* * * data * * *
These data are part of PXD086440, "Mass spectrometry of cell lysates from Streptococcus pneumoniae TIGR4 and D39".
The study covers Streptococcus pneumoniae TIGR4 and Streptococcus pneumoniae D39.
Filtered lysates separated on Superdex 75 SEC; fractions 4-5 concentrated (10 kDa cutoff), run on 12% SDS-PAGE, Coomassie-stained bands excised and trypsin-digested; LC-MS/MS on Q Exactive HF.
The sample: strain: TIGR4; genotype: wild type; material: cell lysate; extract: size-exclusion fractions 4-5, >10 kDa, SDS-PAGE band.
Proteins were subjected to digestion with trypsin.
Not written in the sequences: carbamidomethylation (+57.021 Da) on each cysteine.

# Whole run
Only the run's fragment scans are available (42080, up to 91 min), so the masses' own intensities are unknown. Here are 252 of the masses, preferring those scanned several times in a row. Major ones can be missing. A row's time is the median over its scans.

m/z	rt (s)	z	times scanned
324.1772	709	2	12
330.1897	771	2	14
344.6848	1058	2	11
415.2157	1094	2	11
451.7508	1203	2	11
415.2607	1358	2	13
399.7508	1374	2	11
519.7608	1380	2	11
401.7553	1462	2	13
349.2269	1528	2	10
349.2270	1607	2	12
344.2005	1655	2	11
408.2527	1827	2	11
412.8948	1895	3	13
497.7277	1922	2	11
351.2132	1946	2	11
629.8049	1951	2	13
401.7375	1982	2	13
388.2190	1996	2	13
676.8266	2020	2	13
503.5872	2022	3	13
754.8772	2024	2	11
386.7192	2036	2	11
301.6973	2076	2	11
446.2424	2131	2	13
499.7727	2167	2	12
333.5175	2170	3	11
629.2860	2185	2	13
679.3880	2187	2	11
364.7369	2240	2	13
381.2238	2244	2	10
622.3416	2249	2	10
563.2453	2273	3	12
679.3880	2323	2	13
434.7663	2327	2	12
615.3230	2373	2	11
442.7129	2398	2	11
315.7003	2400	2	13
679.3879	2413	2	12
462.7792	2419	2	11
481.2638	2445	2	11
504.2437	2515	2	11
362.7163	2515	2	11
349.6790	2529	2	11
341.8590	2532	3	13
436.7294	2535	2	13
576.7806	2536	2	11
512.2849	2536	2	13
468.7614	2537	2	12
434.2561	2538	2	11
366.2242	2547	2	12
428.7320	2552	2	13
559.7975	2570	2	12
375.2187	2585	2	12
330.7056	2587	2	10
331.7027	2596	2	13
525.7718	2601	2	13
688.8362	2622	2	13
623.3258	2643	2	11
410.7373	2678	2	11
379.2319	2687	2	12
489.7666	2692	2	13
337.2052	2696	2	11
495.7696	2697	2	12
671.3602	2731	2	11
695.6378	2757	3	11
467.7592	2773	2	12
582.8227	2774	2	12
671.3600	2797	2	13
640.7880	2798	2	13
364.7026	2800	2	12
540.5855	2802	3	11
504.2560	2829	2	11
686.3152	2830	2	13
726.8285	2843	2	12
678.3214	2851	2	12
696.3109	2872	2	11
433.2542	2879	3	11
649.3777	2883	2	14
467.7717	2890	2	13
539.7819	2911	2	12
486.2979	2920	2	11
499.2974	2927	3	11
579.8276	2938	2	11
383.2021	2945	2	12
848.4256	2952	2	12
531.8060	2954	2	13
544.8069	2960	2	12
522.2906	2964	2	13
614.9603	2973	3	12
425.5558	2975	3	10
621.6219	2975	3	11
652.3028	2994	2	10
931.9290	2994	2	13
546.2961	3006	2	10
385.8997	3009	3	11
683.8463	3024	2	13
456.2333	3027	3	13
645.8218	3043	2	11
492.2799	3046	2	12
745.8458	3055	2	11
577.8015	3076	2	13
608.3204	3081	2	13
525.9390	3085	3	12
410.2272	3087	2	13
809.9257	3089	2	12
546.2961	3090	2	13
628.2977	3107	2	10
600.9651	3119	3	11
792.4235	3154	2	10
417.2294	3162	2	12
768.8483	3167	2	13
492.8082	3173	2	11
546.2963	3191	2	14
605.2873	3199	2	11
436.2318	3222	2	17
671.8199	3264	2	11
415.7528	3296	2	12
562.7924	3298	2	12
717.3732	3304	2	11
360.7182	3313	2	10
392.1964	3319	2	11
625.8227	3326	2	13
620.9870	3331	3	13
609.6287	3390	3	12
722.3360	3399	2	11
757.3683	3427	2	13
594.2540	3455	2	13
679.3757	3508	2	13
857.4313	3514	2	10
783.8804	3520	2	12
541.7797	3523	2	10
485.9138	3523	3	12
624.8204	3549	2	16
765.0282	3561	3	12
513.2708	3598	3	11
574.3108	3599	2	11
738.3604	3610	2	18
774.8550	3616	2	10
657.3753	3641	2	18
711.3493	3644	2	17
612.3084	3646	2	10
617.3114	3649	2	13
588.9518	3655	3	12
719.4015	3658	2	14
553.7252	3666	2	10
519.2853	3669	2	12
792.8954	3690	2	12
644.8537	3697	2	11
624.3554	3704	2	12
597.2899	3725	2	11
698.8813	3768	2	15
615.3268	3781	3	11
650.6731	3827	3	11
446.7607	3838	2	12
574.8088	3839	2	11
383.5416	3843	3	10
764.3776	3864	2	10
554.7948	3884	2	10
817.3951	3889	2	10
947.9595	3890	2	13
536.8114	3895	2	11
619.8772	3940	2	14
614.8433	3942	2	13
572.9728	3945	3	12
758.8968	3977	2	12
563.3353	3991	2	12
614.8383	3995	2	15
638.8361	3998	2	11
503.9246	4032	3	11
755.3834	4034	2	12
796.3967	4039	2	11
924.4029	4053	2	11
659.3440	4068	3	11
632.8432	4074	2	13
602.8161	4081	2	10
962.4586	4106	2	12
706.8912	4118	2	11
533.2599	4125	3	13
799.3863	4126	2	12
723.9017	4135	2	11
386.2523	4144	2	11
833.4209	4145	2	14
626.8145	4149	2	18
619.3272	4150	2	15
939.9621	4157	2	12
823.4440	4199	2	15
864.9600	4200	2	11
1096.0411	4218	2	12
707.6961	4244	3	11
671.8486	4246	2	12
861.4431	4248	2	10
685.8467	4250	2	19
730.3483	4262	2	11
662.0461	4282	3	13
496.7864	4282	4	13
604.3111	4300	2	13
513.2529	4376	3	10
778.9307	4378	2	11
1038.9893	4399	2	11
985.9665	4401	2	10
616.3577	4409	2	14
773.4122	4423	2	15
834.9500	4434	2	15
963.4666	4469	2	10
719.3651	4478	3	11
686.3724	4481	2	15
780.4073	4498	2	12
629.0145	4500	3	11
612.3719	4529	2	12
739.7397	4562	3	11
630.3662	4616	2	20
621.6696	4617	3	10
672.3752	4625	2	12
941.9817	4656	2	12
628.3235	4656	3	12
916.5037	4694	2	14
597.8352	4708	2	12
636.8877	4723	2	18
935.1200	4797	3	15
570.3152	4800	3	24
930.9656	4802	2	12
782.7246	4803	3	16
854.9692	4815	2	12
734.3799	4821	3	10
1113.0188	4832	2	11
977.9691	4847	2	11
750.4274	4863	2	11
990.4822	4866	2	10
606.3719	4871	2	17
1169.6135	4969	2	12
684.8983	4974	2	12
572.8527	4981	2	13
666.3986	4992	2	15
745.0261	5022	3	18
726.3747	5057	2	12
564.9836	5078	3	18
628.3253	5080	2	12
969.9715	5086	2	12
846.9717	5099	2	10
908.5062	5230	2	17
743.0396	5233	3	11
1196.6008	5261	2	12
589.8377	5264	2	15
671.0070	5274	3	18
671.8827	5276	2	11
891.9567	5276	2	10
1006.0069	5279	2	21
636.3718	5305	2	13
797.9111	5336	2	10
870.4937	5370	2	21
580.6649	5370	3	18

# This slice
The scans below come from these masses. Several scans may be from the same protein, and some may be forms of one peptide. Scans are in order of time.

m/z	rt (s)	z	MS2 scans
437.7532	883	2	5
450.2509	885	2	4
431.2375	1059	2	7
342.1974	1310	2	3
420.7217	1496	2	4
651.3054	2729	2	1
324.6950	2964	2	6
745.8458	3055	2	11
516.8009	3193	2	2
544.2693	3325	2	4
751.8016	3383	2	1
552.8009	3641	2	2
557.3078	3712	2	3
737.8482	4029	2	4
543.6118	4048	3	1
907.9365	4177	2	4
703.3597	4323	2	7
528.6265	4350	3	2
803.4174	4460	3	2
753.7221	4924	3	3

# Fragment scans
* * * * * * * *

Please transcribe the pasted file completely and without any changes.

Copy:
These data are part of PXD086440, "Mass spectrometry of cell lysates from Streptococcus pneumoniae TIGR4 and D39".
The study covers Streptococcus pneumoniae TIGR4 and Streptococcus pneumoniae D39.
Filtered lysates separated on Superdex 75 SEC; fractions 4-5 concentrated (10 kDa cutoff), run on 12% SDS-PAGE, Coomassie-stained bands excised and trypsin-digested; LC-MS/MS on Q Exactive HF.
The sample: strain: TIGR4; genotype: wild type; material: cell lysate; extract: size-exclusion fractions 4-5, >10 kDa, SDS-PAGE band.
Proteins were subjected to digestion with trypsin.
Not written in the sequences: carbamidomethylation (+57.021 Da) on each cysteine.

# Whole run
Only the run's fragment scans are available (42080, up to 91 min), so the masses' own intensities are unknown. Here are 252 of the masses, preferring those scanned several times in a row. Major ones can be missing. A row's time is the median over its scans.

m/z	rt (s)	z	times scanned
324.1772	709	2	12
330.1897	771	2	14
344.6848	1058	2	11
415.2157	1094	2	11
451.7508	1203	2	11
415.2607	1358	2	13
399.7508	1374	2	11
519.7608	1380	2	11
401.7553	1462	2	13
349.2269	1528	2	10
349.2270	1607	2	12
344.2005	1655	2	11
408.2527	1827	2	11
412.8948	1895	3	13
497.7277	1922	2	11
351.2132	1946	2	11
629.8049	1951	2	13
401.7375	1982	2	13
388.2190	1996	2	13
676.8266	2020	2	13
503.5872	2022	3	13
754.8772	2024	2	11
386.7192	2036	2	11
301.6973	2076	2	11
446.2424	2131	2	13
499.7727	2167	2	12
333.5175	2170	3	11
629.2860	2185	2	13
679.3880	2187	2	11
364.7369	2240	2	13
381.2238	2244	2	10
622.3416	2249	2	10
563.2453	2273	3	12
679.3880	2323	2	13
434.7663	2327	2	12
615.3230	2373	2	11
442.7129	2398	2	11
315.7003	2400	2	13
679.3879	2413	2	12
462.7792	2419	2	11
481.2638	2445	2	11
504.2437	2515	2	11
362.7163	2515	2	11
349.6790	2529	2	11
341.8590	2532	3	13
436.7294	2535	2	13
576.7806	2536	2	11
512.2849	2536	2	13
468.7614	2537	2	12
434.2561	2538	2	11
366.2242	2547	2	12
428.7320	2552	2	13
559.7975	2570	2	12
375.2187	2585	2	12
330.7056	2587	2	10
331.7027	2596	2	13
525.7718	2601	2	13
688.8362	2622	2	13
623.3258	2643	2	11
410.7373	2678	2	11
379.2319	2687	2	12
489.7666	2692	2	13
337.2052	2696	2	11
495.7696	2697	2	12
671.3602	2731	2	11
695.6378	2757	3	11
467.7592	2773	2	12
582.8227	2774	2	12
671.3600	2797	2	13
640.7880	2798	2	13
364.7026	2800	2	12
540.5855	2802	3	11
504.2560	2829	2	11
686.3152	2830	2	13
726.8285	2843	2	12
678.3214	2851	2	12
696.3109	2872	2	11
433.2542	2879	3	11
649.3777	2883	2	14
467.7717	2890	2	13
539.7819	2911	2	12
486.2979	2920	2	11
499.2974	2927	3	11
579.8276	2938	2	11
383.2021	2945	2	12
848.4256	2952	2	12
531.8060	2954	2	13
544.8069	2960	2	12
522.2906	2964	2	13
614.9603	2973	3	12
425.5558	2975	3	10
621.6219	2975	3	11
652.3028	2994	2	10
931.9290	2994	2	13
546.2961	3006	2	10
385.8997	3009	3	11
683.8463	3024	2	13
456.2333	3027	3	13
645.8218	3043	2	11
492.2799	3046	2	12
745.8458	3055	2	11
577.8015	3076	2	13
608.3204	3081	2	13
525.9390	3085	3	12
410.2272	3087	2	13
809.9257	3089	2	12
546.2961	3090	2	13
628.2977	3107	2	10
600.9651	3119	3	11
792.4235	3154	2	10
417.2294	3162	2	12
768.8483	3167	2	13
492.8082	3173	2	11
546.2963	3191	2	14
605.2873	3199	2	11
436.2318	3222	2	17
671.8199	3264	2	11
415.7528	3296	2	12
562.7924	3298	2	12
717.3732	3304	2	11
360.7182	3313	2	10
392.1964	3319	2	11
625.8227	3326	2	13
620.9870	3331	3	13
609.6287	3390	3	12
722.3360	3399	2	11
757.3683	3427	2	13
594.2540	3455	2	13
679.3757	3508	2	13
857.4313	3514	2	10
783.8804	3520	2	12
541.7797	3523	2	10
485.9138	3523	3	12
624.8204	3549	2	16
765.0282	3561	3	12
513.2708	3598	3	11
574.3108	3599	2	11
738.3604	3610	2	18
774.8550	3616	2	10
657.3753	3641	2	18
711.3493	3644	2	17
612.3084	3646	2	10
617.3114	3649	2	13
588.9518	3655	3	12
719.4015	3658	2	14
553.7252	3666	2	10
519.2853	3669	2	12
792.8954	3690	2	12
644.8537	3697	2	11
624.3554	3704	2	12
597.2899	3725	2	11
698.8813	3768	2	15
615.3268	3781	3	11
650.6731	3827	3	11
446.7607	3838	2	12
574.8088	3839	2	11
383.5416	3843	3	10
764.3776	3864	2	10
554.7948	3884	2	10
817.3951	3889	2	10
947.9595	3890	2	13
536.8114	3895	2	11
619.8772	3940	2	14
614.8433	3942	2	13
572.9728	3945	3	12
758.8968	3977	2	12
563.3353	3991	2	12
614.8383	3995	2	15
638.8361	3998	2	11
503.9246	4032	3	11
755.3834	4034	2	12
796.3967	4039	2	11
924.4029	4053	2	11
659.3440	4068	3	11
632.8432	4074	2	13
602.8161	4081	2	10
962.4586	4106	2	12
706.8912	4118	2	11
533.2599	4125	3	13
799.3863	4126	2	12
723.9017	4135	2	11
386.2523	4144	2	11
833.4209	4145	2	14
626.8145	4149	2	18
619.3272	4150	2	15
939.9621	4157	2	12
823.4440	4199	2	15
864.9600	4200	2	11
1096.0411	4218	2	12
707.6961	4244	3	11
671.8486	4246	2	12
861.4431	4248	2	10
685.8467	4250	2	19
730.3483	4262	2	11
662.0461	4282	3	13
496.7864	4282	4	13
604.3111	4300	2	13
513.2529	4376	3	10
778.9307	4378	2	11
1038.9893	4399	2	11
985.9665	4401	2	10
616.3577	4409	2	14
773.4122	4423	2	15
834.9500	4434	2	15
963.4666	4469	2	10
719.3651	4478	3	11
686.3724	4481	2	15
780.4073	4498	2	12
629.0145	4500	3	11
612.3719	4529	2	12
739.7397	4562	3	11
630.3662	4616	2	20
621.6696	4617	3	10
672.3752	4625	2	12
941.9817	4656	2	12
628.3235	4656	3	12
916.5037	4694	2	14
597.8352	4708	2	12
636.8877	4723	2	18
935.1200	4797	3	15
570.3152	4800	3	24
930.9656	4802	2	12
782.7246	4803	3	16
854.9692	4815	2	12
734.3799	4821	3	10
1113.0188	4832	2	11
977.9691	4847	2	11
750.4274	4863	2	11
990.4822	4866	2	10
606.3719	4871	2	17
1169.6135	4969	2	12
684.8983	4974	2	12
572.8527	4981	2	13
666.3986	4992	2	15
745.0261	5022	3	18
726.3747	5057	2	12
564.9836	5078	3	18
628.3253	5080	2	12
969.9715	5086	2	12
846.9717	5099	2	10
908.5062	5230	2	17
743.0396	5233	3	11
1196.6008	5261	2	12
589.8377	5264	2	15
671.0070	5274	3	18
671.8827	5276	2	11
891.9567	5276	2	10
1006.0069	5279	2	21
636.3718	5305	2	13
797.9111	5336	2	10
870.4937	5370	2	21
580.6649	5370	3	18

# This slice
The scans below come from these masses. Several scans may be from the same protein, and some may be forms of one peptide. Scans are in order of time.

m/z	rt (s)	z	MS2 scans
437.7532	883	2	5
450.2509	885	2	4
431.2375	1059	2	7
342.1974	1310	2	3
420.7217	1496	2	4
651.3054	2729	2	1
324.6950	2964	2	6
745.8458	3055	2	11
516.8009	3193	2	2
544.2693	3325	2	4
751.8016	3383	2	1
552.8009	3641	2	2
557.3078	3712	2	3
737.8482	4029	2	4
543.6118	4048	3	1
907.9365	4177	2	4
703.3597	4323	2	7
528.6265	4350	3	2
803.4174	4460	3	2
753.7221	4924	3	3

# Fragment scans